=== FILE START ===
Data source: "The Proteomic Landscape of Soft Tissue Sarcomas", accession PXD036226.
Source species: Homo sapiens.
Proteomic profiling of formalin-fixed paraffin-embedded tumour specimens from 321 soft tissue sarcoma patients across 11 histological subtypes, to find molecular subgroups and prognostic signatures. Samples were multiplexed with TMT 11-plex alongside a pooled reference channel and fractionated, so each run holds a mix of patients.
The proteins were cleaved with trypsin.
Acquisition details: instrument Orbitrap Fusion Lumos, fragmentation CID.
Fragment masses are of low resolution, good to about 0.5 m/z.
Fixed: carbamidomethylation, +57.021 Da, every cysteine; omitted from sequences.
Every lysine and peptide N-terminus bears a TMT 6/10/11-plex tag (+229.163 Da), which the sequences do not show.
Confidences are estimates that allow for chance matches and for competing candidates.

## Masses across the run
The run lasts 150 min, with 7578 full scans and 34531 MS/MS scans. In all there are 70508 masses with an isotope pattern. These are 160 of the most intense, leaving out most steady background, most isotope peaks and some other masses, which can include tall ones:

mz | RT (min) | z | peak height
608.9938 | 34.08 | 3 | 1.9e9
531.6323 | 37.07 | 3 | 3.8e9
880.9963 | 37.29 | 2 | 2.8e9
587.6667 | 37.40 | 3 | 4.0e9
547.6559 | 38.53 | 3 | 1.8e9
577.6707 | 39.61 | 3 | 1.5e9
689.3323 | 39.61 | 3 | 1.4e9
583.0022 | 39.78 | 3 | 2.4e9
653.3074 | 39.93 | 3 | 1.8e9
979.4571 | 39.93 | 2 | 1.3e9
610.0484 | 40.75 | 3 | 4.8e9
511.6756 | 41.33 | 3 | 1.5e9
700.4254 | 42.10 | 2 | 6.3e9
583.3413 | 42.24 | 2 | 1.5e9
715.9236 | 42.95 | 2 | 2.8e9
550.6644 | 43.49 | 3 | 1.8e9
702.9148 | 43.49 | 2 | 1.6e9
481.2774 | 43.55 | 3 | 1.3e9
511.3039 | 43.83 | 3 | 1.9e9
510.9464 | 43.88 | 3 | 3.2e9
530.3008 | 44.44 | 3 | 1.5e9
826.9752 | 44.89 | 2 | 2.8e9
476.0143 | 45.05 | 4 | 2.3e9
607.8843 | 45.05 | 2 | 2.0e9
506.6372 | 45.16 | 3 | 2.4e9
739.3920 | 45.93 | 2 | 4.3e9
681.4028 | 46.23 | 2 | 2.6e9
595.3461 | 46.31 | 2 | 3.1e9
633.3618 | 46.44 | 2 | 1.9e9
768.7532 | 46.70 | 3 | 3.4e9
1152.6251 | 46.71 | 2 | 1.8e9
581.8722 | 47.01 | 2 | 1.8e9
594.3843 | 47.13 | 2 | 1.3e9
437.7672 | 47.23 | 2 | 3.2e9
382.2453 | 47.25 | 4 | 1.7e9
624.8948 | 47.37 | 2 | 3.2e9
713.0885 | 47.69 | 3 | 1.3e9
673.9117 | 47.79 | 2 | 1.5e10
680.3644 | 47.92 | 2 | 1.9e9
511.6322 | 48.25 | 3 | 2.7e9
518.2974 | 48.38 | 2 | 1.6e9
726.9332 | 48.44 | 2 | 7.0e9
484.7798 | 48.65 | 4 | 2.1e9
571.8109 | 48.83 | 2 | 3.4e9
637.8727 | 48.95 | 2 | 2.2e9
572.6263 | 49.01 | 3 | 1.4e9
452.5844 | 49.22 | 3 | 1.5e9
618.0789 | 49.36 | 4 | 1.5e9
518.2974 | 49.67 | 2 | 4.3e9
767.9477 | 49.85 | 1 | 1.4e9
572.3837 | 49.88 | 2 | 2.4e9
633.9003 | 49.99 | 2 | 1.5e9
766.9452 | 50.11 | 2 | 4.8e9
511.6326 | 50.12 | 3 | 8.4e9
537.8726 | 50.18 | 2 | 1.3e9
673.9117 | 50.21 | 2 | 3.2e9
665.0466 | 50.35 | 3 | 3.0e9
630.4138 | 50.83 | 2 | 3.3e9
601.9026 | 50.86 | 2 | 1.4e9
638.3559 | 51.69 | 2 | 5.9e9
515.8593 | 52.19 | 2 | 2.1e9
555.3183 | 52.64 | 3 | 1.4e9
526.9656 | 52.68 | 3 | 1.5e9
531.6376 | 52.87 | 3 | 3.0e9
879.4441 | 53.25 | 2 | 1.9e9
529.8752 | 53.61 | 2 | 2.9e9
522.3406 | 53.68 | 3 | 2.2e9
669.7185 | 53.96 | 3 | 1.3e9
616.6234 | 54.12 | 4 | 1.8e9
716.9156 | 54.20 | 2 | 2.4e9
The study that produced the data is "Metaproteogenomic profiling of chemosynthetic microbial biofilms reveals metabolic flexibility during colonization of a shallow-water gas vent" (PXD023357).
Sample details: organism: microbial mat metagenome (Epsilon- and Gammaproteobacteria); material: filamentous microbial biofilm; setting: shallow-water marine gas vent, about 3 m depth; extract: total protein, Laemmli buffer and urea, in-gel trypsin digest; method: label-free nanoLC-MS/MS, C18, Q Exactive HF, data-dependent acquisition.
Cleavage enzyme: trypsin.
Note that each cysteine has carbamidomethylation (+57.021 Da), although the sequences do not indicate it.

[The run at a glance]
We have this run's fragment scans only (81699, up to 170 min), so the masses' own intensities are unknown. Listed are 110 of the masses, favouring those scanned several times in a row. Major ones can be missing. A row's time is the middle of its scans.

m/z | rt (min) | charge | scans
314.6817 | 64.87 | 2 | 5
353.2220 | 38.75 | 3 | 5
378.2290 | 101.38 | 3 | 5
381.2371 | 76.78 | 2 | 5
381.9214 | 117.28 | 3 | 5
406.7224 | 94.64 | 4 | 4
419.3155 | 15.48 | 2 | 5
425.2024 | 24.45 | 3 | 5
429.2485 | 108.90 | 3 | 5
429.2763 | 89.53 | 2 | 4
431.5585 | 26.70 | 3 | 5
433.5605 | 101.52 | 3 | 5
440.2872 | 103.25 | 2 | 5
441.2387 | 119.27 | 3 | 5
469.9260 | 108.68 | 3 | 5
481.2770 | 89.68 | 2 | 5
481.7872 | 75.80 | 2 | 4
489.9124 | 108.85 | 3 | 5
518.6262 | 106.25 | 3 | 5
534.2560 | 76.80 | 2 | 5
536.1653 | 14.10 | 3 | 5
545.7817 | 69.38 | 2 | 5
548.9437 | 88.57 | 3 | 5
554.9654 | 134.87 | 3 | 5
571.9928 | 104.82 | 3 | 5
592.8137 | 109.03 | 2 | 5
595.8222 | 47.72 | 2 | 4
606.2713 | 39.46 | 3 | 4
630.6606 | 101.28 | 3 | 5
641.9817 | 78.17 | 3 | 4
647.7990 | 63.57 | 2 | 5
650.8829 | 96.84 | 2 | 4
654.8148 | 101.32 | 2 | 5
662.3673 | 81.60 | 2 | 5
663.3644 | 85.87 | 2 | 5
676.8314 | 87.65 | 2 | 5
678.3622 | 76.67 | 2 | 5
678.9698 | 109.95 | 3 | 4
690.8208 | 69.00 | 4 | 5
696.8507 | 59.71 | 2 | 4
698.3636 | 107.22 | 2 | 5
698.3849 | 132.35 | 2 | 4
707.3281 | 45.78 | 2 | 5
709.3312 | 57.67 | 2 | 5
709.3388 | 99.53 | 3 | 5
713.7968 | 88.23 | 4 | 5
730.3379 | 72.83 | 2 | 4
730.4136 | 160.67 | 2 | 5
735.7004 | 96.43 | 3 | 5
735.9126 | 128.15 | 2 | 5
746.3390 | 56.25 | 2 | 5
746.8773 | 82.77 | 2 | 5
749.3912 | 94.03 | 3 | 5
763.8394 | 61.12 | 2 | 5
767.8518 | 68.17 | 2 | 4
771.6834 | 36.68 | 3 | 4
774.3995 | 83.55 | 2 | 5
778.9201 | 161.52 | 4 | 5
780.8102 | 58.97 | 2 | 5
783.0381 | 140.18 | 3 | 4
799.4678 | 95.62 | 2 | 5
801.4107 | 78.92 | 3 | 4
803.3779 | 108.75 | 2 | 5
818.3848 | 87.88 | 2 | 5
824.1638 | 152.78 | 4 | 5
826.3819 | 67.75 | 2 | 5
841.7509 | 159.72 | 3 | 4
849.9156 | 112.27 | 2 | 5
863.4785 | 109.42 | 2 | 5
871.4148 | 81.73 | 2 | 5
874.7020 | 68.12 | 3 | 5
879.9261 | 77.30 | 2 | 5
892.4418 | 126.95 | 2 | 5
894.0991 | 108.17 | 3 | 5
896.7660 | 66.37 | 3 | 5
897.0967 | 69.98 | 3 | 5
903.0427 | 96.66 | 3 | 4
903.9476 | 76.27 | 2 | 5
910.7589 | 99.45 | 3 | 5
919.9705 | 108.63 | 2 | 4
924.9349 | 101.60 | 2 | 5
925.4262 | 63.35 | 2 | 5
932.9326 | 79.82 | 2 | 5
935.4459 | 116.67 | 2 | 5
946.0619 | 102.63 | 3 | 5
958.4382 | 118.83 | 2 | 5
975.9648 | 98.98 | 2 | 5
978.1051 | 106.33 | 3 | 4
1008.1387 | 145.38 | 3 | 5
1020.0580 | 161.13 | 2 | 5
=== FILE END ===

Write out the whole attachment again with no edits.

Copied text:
Data source: "The Proteomic Landscape of Soft Tissue Sarcomas", accession PXD036226.
Source species: Homo sapiens.
Proteomic profiling of formalin-fixed paraffin-embedded tumour specimens from 321 soft tissue sarcoma patients across 11 histological subtypes, to find molecular subgroups and prognostic signatures. Samples were multiplexed with TMT 11-plex alongside a pooled reference channel and fractionated, so each run holds a mix of patients.
The proteins were cleaved with trypsin.
Acquisition details: instrument Orbitrap Fusion Lumos, fragmentation CID.
Fragment masses are of low resolution, good to about 0.5 m/z.
Fixed: carbamidomethylation, +57.021 Da, every cysteine; omitted from sequences.
Every lysine and peptide N-terminus bears a TMT 6/10/11-plex tag (+229.163 Da), which the sequences do not show.
Confidences are estimates that allow for chance matches and for competing candidates.

## Masses across the run
The run lasts 150 min, with 7578 full scans and 34531 MS/MS scans. In all there are 70508 masses with an isotope pattern. These are 160 of the most intense, leaving out most steady background, most isotope peaks and some other masses, which can include tall ones:

mz | RT (min) | z | peak height
608.9938 | 34.08 | 3 | 1.9e9
531.6323 | 37.07 | 3 | 3.8e9
880.9963 | 37.29 | 2 | 2.8e9
587.6667 | 37.40 | 3 | 4.0e9
547.6559 | 38.53 | 3 | 1.8e9
577.6707 | 39.61 | 3 | 1.5e9
689.3323 | 39.61 | 3 | 1.4e9
583.0022 | 39.78 | 3 | 2.4e9
653.3074 | 39.93 | 3 | 1.8e9
979.4571 | 39.93 | 2 | 1.3e9
610.0484 | 40.75 | 3 | 4.8e9
511.6756 | 41.33 | 3 | 1.5e9
700.4254 | 42.10 | 2 | 6.3e9
583.3413 | 42.24 | 2 | 1.5e9
715.9236 | 42.95 | 2 | 2.8e9
550.6644 | 43.49 | 3 | 1.8e9
702.9148 | 43.49 | 2 | 1.6e9
481.2774 | 43.55 | 3 | 1.3e9
511.3039 | 43.83 | 3 | 1.9e9
510.9464 | 43.88 | 3 | 3.2e9
530.3008 | 44.44 | 3 | 1.5e9
826.9752 | 44.89 | 2 | 2.8e9
476.0143 | 45.05 | 4 | 2.3e9
607.8843 | 45.05 | 2 | 2.0e9
506.6372 | 45.16 | 3 | 2.4e9
739.3920 | 45.93 | 2 | 4.3e9
681.4028 | 46.23 | 2 | 2.6e9
595.3461 | 46.31 | 2 | 3.1e9
633.3618 | 46.44 | 2 | 1.9e9
768.7532 | 46.70 | 3 | 3.4e9
1152.6251 | 46.71 | 2 | 1.8e9
581.8722 | 47.01 | 2 | 1.8e9
594.3843 | 47.13 | 2 | 1.3e9
437.7672 | 47.23 | 2 | 3.2e9
382.2453 | 47.25 | 4 | 1.7e9
624.8948 | 47.37 | 2 | 3.2e9
713.0885 | 47.69 | 3 | 1.3e9
673.9117 | 47.79 | 2 | 1.5e10
680.3644 | 47.92 | 2 | 1.9e9
511.6322 | 48.25 | 3 | 2.7e9
518.2974 | 48.38 | 2 | 1.6e9
726.9332 | 48.44 | 2 | 7.0e9
484.7798 | 48.65 | 4 | 2.1e9
571.8109 | 48.83 | 2 | 3.4e9
637.8727 | 48.95 | 2 | 2.2e9
572.6263 | 49.01 | 3 | 1.4e9
452.5844 | 49.22 | 3 | 1.5e9
618.0789 | 49.36 | 4 | 1.5e9
518.2974 | 49.67 | 2 | 4.3e9
767.9477 | 49.85 | 1 | 1.4e9
572.3837 | 49.88 | 2 | 2.4e9
633.9003 | 49.99 | 2 | 1.5e9
766.9452 | 50.11 | 2 | 4.8e9
511.6326 | 50.12 | 3 | 8.4e9
537.8726 | 50.18 | 2 | 1.3e9
673.9117 | 50.21 | 2 | 3.2e9
665.0466 | 50.35 | 3 | 3.0e9
630.4138 | 50.83 | 2 | 3.3e9
601.9026 | 50.86 | 2 | 1.4e9
638.3559 | 51.69 | 2 | 5.9e9
515.8593 | 52.19 | 2 | 2.1e9
555.3183 | 52.64 | 3 | 1.4e9
526.9656 | 52.68 | 3 | 1.5e9
531.6376 | 52.87 | 3 | 3.0e9
879.4441 | 53.25 | 2 | 1.9e9
529.8752 | 53.61 | 2 | 2.9e9
522.3406 | 53.68 | 3 | 2.2e9
669.7185 | 53.96 | 3 | 1.3e9
616.6234 | 54.12 | 4 | 1.8e9
716.9156 | 54.20 | 2 | 2.4e9
The study that produced the data is "Metaproteogenomic profiling of chemosynthetic microbial biofilms reveals metabolic flexibility during colonization of a shallow-water gas vent" (PXD023357).
Sample details: organism: microbial mat metagenome (Epsilon- and Gammaproteobacteria); material: filamentous microbial biofilm; setting: shallow-water marine gas vent, about 3 m depth; extract: total protein, Laemmli buffer and urea, in-gel trypsin digest; method: label-free nanoLC-MS/MS, C18, Q Exactive HF, data-dependent acquisition.
Cleavage enzyme: trypsin.
Note that each cysteine has carbamidomethylation (+57.021 Da), although the sequences do not indicate it.

[The run at a glance]
We have this run's fragment scans only (81699, up to 170 min), so the masses' own intensities are unknown. Listed are 110 of the masses, favouring those scanned several times in a row. Major ones can be missing. A row's time is the middle of its scans.

m/z | rt (min) | charge | scans
314.6817 | 64.87 | 2 | 5
353.2220 | 38.75 | 3 | 5
378.2290 | 101.38 | 3 | 5
381.2371 | 76.78 | 2 | 5
381.9214 | 117.28 | 3 | 5
406.7224 | 94.64 | 4 | 4
419.3155 | 15.48 | 2 | 5
425.2024 | 24.45 | 3 | 5
429.2485 | 108.90 | 3 | 5
429.2763 | 89.53 | 2 | 4
431.5585 | 26.70 | 3 | 5
433.5605 | 101.52 | 3 | 5
440.2872 | 103.25 | 2 | 5
441.2387 | 119.27 | 3 | 5
469.9260 | 108.68 | 3 | 5
481.2770 | 89.68 | 2 | 5
481.7872 | 75.80 | 2 | 4
489.9124 | 108.85 | 3 | 5
518.6262 | 106.25 | 3 | 5
534.2560 | 76.80 | 2 | 5
536.1653 | 14.10 | 3 | 5
545.7817 | 69.38 | 2 | 5
548.9437 | 88.57 | 3 | 5
554.9654 | 134.87 | 3 | 5
571.9928 | 104.82 | 3 | 5
592.8137 | 109.03 | 2 | 5
595.8222 | 47.72 | 2 | 4
606.2713 | 39.46 | 3 | 4
630.6606 | 101.28 | 3 | 5
641.9817 | 78.17 | 3 | 4
647.7990 | 63.57 | 2 | 5
650.8829 | 96.84 | 2 | 4
654.8148 | 101.32 | 2 | 5
662.3673 | 81.60 | 2 | 5
663.3644 | 85.87 | 2 | 5
676.8314 | 87.65 | 2 | 5
678.3622 | 76.67 | 2 | 5
678.9698 | 109.95 | 3 | 4
690.8208 | 69.00 | 4 | 5
696.8507 | 59.71 | 2 | 4
698.3636 | 107.22 | 2 | 5
698.3849 | 132.35 | 2 | 4
707.3281 | 45.78 | 2 | 5
709.3312 | 57.67 | 2 | 5
709.3388 | 99.53 | 3 | 5
713.7968 | 88.23 | 4 | 5
730.3379 | 72.83 | 2 | 4
730.4136 | 160.67 | 2 | 5
735.7004 | 96.43 | 3 | 5
735.9126 | 128.15 | 2 | 5
746.3390 | 56.25 | 2 | 5
746.8773 | 82.77 | 2 | 5
749.3912 | 94.03 | 3 | 5
763.8394 | 61.12 | 2 | 5
767.8518 | 68.17 | 2 | 4
771.6834 | 36.68 | 3 | 4
774.3995 | 83.55 | 2 | 5
778.9201 | 161.52 | 4 | 5
780.8102 | 58.97 | 2 | 5
783.0381 | 140.18 | 3 | 4
799.4678 | 95.62 | 2 | 5
801.4107 | 78.92 | 3 | 4
803.3779 | 108.75 | 2 | 5
818.3848 | 87.88 | 2 | 5
824.1638 | 152.78 | 4 | 5
826.3819 | 67.75 | 2 | 5
841.7509 | 159.72 | 3 | 4
849.9156 | 112.27 | 2 | 5
863.4785 | 109.42 | 2 | 5
871.4148 | 81.73 | 2 | 5
874.7020 | 68.12 | 3 | 5
879.9261 | 77.30 | 2 | 5
892.4418 | 126.95 | 2 | 5
894.0991 | 108.17 | 3 | 5
896.7660 | 66.37 | 3 | 5
897.0967 | 69.98 | 3 | 5
903.0427 | 96.66 | 3 | 4
903.9476 | 76.27 | 2 | 5
910.7589 | 99.45 | 3 | 5
919.9705 | 108.63 | 2 | 4
924.9349 | 101.60 | 2 | 5
925.4262 | 63.35 | 2 | 5
932.9326 | 79.82 | 2 | 5
935.4459 | 116.67 | 2 | 5
946.0619 | 102.63 | 3 | 5
958.4382 | 118.83 | 2 | 5
975.9648 | 98.98 | 2 | 5
978.1051 | 106.33 | 3 | 4
1008.1387 | 145.38 | 3 | 5
1020.0580 | 161.13 | 2 | 5